Date: Sun, 13 Oct 2013 17:33:15 -0400 From: T <email@example.com> To: firstname.lastname@example.org. Subject: Re: A few feet from failure: why Verizon FiOS in New York is a sad joke Message-ID: <MPG.email@example.com> In article <20131013155539.GA19500@telecom.csail.mit.edu>, bill@horneQRM.net says... > > The company is technically on track to meet its obligations, but that > contract now looks hollow > > By Adrianne Jeffries on October 10, 2013 > > Brooklyn coder and entrepreneur Mike Caprio has been trying to get > Verizon's high-speed FiOS fiber internet service since 2009, but the > company repeatedly told him it wasn't available in his Williamsburg > apartment. He finally got hooked up this week - but only because a > Verizon press rep heard him complaining on the radio. > > "Apparently the best thing to do was to make a stink on public media," > says Caprio, who was amazed to see four crews show up Monday to run > the long-awaited fiber from the first floor of his building to his > apartment. "It just seems to underscore the fact that no one is > getting service. It's extremely arbitrary if the actions of just one > guy made all this happen for me." > > Rest at: > > http://www.theverge.com/2013/10/10/4819790/verizon-fios-contract-new-york-city-deadline-nears-cant-get-internet > > -or- > > http://goo.gl/hxKe3T > Considering all they do is run everything in via coaxial I'm surprised it took this long. At least that's what they did here in Providence. They used the existing Cox coax in the house to sling their video and data services.
Date: Sun, 13 Oct 2013 11:44:40 -0400 From: Bill Horne <bill@horneQRM.net> To: firstname.lastname@example.org. Subject: The Evolution of Verizon's Higher Bid for Its Wireless Unit Message-ID: <20131013154440.GA18942@telecom.csail.mit.edu> by David Gelles It was never a secret that Verizon Communications wanted to buy back Vodafone's 45 percent stake in their enormous wireless joint venture. But just how badly Verizon wanted full ownership was disclosed in its preliminary proxy statement filed with the Securities and Exchange Commission on Wednesday. Rest at: http://dealbook.nytimes.com/2013/10/09/the-evolution-of-verizons-higher-bid-to-vodafone/?_r=0 -- Bill Horne (Remvoe QRM from my address to write to me directly) From yellow leaves a blue jay calls Grandmothers walk out in their shawls And chipmunks run the old stone walls When fall comes to New England - Cheryl Wheeler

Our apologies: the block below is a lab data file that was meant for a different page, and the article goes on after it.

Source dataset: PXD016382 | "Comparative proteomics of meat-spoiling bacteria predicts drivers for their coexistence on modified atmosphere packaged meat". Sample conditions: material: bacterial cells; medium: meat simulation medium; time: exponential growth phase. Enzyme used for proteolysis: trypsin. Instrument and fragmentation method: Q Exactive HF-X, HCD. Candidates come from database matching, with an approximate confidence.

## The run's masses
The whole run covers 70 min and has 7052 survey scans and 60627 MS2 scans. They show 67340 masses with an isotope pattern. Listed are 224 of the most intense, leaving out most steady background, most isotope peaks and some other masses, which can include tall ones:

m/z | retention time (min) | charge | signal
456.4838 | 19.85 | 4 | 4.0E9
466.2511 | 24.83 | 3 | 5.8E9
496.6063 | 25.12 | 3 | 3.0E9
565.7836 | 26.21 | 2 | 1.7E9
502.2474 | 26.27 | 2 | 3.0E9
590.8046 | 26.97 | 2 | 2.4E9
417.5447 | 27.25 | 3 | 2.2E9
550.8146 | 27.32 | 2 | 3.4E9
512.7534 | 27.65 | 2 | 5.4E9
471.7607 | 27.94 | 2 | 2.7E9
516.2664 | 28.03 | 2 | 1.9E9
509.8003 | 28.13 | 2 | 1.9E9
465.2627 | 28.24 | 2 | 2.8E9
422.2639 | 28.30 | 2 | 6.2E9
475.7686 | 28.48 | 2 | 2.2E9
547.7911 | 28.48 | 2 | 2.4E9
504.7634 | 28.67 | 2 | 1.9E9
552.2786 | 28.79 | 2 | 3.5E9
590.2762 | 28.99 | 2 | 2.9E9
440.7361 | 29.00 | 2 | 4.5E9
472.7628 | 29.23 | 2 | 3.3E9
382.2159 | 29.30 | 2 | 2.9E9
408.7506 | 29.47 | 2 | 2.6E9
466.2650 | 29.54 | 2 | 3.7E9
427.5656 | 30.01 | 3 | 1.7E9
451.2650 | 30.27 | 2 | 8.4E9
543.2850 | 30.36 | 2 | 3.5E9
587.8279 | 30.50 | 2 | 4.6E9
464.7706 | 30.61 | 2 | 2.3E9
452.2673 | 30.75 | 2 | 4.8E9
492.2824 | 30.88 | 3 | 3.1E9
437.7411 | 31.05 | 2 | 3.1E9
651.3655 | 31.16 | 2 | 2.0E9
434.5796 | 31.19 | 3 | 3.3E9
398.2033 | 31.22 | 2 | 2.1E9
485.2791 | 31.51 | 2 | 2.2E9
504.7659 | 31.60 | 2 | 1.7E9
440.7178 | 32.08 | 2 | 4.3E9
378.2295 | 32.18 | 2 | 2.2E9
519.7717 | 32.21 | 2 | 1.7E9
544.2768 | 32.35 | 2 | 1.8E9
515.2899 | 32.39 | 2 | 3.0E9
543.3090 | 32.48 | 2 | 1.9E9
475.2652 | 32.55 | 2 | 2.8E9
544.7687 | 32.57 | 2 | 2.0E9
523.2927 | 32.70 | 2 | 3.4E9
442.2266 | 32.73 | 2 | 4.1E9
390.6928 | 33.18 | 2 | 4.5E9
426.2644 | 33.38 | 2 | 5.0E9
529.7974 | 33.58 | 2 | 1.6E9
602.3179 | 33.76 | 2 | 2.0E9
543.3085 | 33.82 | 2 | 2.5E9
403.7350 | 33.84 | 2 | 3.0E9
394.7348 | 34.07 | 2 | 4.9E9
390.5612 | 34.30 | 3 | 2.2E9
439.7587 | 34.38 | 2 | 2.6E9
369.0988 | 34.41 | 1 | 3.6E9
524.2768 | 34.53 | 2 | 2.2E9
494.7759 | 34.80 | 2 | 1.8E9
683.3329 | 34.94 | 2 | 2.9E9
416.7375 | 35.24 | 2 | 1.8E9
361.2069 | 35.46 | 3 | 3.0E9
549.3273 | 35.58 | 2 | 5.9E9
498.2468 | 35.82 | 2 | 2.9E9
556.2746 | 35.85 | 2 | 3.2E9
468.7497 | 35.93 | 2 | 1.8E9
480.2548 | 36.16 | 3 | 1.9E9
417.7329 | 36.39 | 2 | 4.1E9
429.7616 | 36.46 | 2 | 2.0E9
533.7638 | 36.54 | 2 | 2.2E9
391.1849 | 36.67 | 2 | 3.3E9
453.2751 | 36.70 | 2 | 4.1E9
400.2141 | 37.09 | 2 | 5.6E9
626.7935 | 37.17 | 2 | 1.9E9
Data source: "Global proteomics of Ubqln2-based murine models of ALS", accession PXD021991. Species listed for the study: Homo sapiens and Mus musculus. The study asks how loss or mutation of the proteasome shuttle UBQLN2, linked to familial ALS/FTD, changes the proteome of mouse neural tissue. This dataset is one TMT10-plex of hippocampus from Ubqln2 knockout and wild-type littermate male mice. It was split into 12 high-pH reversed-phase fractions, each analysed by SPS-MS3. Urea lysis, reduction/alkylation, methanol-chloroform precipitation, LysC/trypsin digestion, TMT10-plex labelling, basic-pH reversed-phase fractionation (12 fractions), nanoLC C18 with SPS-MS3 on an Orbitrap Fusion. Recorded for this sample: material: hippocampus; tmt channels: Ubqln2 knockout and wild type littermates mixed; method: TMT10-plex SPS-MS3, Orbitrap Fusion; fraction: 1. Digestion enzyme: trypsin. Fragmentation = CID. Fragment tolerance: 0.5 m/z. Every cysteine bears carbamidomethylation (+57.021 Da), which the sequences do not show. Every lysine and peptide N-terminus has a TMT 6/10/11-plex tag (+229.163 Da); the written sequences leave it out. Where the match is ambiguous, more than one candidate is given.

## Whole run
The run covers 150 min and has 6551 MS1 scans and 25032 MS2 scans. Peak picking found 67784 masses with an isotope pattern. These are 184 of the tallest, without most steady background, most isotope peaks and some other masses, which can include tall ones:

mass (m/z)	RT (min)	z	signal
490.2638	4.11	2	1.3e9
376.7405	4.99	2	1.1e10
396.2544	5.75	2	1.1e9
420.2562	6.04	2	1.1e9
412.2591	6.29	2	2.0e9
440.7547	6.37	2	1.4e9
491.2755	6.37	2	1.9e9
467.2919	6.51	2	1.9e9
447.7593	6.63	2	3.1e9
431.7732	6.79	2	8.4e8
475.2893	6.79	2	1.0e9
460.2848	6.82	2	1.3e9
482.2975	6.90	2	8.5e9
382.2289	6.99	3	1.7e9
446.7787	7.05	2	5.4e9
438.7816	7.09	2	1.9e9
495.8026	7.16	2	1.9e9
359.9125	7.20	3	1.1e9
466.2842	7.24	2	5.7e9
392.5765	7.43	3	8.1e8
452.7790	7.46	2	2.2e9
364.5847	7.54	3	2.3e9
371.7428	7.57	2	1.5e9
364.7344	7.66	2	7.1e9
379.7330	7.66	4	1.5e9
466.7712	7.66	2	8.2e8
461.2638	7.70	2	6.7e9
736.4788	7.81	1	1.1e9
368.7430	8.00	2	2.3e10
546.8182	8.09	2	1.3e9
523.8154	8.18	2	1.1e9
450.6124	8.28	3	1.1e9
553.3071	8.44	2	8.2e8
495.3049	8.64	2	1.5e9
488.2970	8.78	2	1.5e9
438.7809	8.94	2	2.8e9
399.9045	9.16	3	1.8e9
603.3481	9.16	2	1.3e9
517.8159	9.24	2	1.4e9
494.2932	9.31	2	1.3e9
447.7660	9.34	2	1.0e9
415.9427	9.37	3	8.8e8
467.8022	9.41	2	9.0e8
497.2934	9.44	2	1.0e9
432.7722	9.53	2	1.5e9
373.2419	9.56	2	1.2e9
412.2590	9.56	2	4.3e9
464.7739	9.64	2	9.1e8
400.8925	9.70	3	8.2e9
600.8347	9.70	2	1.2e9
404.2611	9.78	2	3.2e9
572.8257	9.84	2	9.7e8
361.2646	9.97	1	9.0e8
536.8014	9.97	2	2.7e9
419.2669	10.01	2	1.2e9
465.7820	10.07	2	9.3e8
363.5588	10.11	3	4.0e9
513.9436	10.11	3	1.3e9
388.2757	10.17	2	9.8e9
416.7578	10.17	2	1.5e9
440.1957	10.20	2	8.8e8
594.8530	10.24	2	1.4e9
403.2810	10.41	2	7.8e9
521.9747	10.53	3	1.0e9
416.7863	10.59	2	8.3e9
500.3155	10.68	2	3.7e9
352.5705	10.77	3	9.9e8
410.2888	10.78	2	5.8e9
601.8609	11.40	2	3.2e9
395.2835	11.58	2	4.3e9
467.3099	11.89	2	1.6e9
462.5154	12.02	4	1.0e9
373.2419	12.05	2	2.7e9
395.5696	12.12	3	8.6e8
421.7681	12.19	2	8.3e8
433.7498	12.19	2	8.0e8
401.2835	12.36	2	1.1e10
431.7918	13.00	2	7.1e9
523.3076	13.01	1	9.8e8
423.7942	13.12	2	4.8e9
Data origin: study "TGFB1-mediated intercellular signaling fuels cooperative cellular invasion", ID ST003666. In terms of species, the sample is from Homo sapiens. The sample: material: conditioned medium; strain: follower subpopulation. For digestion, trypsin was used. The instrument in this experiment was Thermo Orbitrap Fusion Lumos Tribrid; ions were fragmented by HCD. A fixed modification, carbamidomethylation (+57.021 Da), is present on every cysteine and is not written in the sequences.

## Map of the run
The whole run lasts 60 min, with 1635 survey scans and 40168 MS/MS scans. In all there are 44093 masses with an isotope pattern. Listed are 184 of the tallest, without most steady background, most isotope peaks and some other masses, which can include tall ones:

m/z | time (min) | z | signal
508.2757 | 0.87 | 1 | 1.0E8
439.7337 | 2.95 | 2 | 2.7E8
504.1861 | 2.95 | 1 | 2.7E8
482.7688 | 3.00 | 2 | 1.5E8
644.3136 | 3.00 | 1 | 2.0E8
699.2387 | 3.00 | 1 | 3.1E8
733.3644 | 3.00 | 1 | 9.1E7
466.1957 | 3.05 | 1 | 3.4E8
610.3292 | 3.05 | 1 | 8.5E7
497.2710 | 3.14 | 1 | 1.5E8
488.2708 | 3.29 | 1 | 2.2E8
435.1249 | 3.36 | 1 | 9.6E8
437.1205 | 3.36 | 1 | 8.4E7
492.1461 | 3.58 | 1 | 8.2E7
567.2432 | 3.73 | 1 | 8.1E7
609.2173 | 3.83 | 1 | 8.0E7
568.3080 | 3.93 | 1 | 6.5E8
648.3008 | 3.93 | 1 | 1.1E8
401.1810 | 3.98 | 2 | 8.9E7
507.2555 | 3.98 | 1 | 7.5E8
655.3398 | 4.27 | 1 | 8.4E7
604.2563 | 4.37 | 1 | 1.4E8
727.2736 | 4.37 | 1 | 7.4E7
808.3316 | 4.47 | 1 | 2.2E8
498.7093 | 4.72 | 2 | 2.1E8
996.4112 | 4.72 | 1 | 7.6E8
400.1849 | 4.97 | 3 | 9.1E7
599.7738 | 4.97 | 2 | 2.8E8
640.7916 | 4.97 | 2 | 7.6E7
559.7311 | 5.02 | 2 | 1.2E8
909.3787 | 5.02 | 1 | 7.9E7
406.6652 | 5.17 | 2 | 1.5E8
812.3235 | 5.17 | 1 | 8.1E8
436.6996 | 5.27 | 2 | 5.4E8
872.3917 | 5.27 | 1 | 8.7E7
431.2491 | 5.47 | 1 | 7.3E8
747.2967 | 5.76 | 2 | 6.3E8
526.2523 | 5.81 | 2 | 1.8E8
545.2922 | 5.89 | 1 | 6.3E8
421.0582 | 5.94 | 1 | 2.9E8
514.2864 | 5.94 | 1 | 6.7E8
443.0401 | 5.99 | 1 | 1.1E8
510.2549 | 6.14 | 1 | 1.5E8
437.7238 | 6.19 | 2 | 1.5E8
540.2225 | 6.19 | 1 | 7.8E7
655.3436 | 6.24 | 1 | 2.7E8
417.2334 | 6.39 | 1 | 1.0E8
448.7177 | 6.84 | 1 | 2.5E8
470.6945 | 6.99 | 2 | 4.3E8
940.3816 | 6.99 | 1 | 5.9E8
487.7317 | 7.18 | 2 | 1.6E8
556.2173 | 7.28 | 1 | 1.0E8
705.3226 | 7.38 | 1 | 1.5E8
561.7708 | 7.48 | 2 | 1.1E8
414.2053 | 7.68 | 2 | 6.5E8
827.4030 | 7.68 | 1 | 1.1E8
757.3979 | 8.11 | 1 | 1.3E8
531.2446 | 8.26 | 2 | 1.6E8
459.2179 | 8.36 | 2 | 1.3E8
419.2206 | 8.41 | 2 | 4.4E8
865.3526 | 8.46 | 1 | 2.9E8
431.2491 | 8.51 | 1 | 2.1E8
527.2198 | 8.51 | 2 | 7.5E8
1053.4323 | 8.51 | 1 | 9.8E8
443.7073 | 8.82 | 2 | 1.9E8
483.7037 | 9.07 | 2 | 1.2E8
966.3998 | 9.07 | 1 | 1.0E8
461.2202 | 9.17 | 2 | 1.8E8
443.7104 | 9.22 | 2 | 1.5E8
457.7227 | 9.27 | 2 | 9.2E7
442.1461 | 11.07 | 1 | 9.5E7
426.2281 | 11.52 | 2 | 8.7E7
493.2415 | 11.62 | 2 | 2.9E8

Date: Sun, 13 Oct 2013 23:10:42 -0400 From: Monty Solomon <email@example.com> To: firstname.lastname@example.org. Subject: Privacy Fears as Surveillance Grows in Cities Message-ID: <email@example.com> Privacy Fears as Surveillance Grows in Cities By SOMINI SENGUPTA October 13, 2013 OAKLAND, Calif. - Federal grants of $7 million awarded to this city were meant largely to help thwart terror attacks at its bustling port. But instead, the money is going to a police initiative that will collect and analyze reams of surveillance data from around town - from gunshot-detection sensors in the barrios of East Oakland to license plate readers mounted on police cars patrolling the city's upscale hills. The new system, scheduled to begin next summer, is the latest example of how cities are compiling and processing large amounts of information, known as big data, for routine law enforcement. And the system underscores how technology has enabled the tracking of people in many aspects of life. The police can monitor a fire hose of social media posts to look for evidence of criminal activities; transportation agencies can track commuters' toll payments when drivers use an electronic pass; and the National Security Agency, as news reports this summer revealed, scooped up telephone records of millions of cellphone customers in the United States. Like the Oakland effort, other pushes to use new surveillance tools in law enforcement are supported with federal dollars. The New York Police Department, aided by federal financing, has a big data system that links 3,000 surveillance cameras with license plate readers, radiation sensors, criminal databases and terror suspect lists. Police in Massachusetts have used federal money to buy automated license plate scanners. And police in Texas have bought a drone with homeland security money, something that Alameda County, which Oakland is part of, also tried but shelved after public protest. ... http://www.nytimes.com/2013/10/14/technology/privacy-fears-as-surveillance-grows-in-cities.html
Date: Sun, 13 Oct 2013 23:09:25 -0400 From: Monty Solomon <firstname.lastname@example.org> To: email@example.com. Subject: A Senator Raises Privacy Questions About Cross-Device Tracking Message-ID: <firstname.lastname@example.org> A Senator Raises Privacy Questions About Cross-Device Tracking By CLAIRE CAIN MILLER OCTOBER 10, 2013 A lawmaker has asked the Federal Trade Commission to investigate online ad companies that track consumers across devices, like showing them ads on their phones based on Web sites they visit on a computer. The letter, sent on Thursday by Senator Edward J. Markey, Democrat of Massachusetts, to Edith Ramirez, the commission's chairwoman, cited a New York Times article that ran on Sunday detailing the new ways that mobile advertisers are tracking consumers, including across devices. ... http://bits.blogs.nytimes.com/2013/10/10/a-senator-raises-privacy-questions-about-cross-device-tracking/ http://graphics8.nytimes.com/packages/pdf/technology/Letter-Cross-Platform-Tracking-FTC.pdf ***** Moderator's Note ***** The letter, sent by a new member in the world's most exclusive club, will be filed and forgotten in less time than it takes for me to type this sentence. The Senator is fishing for free online ink, and I'd like to see how many letters he sends to the FTC asking them to find out which companies are violating the DNC list. Bill Horne Moderator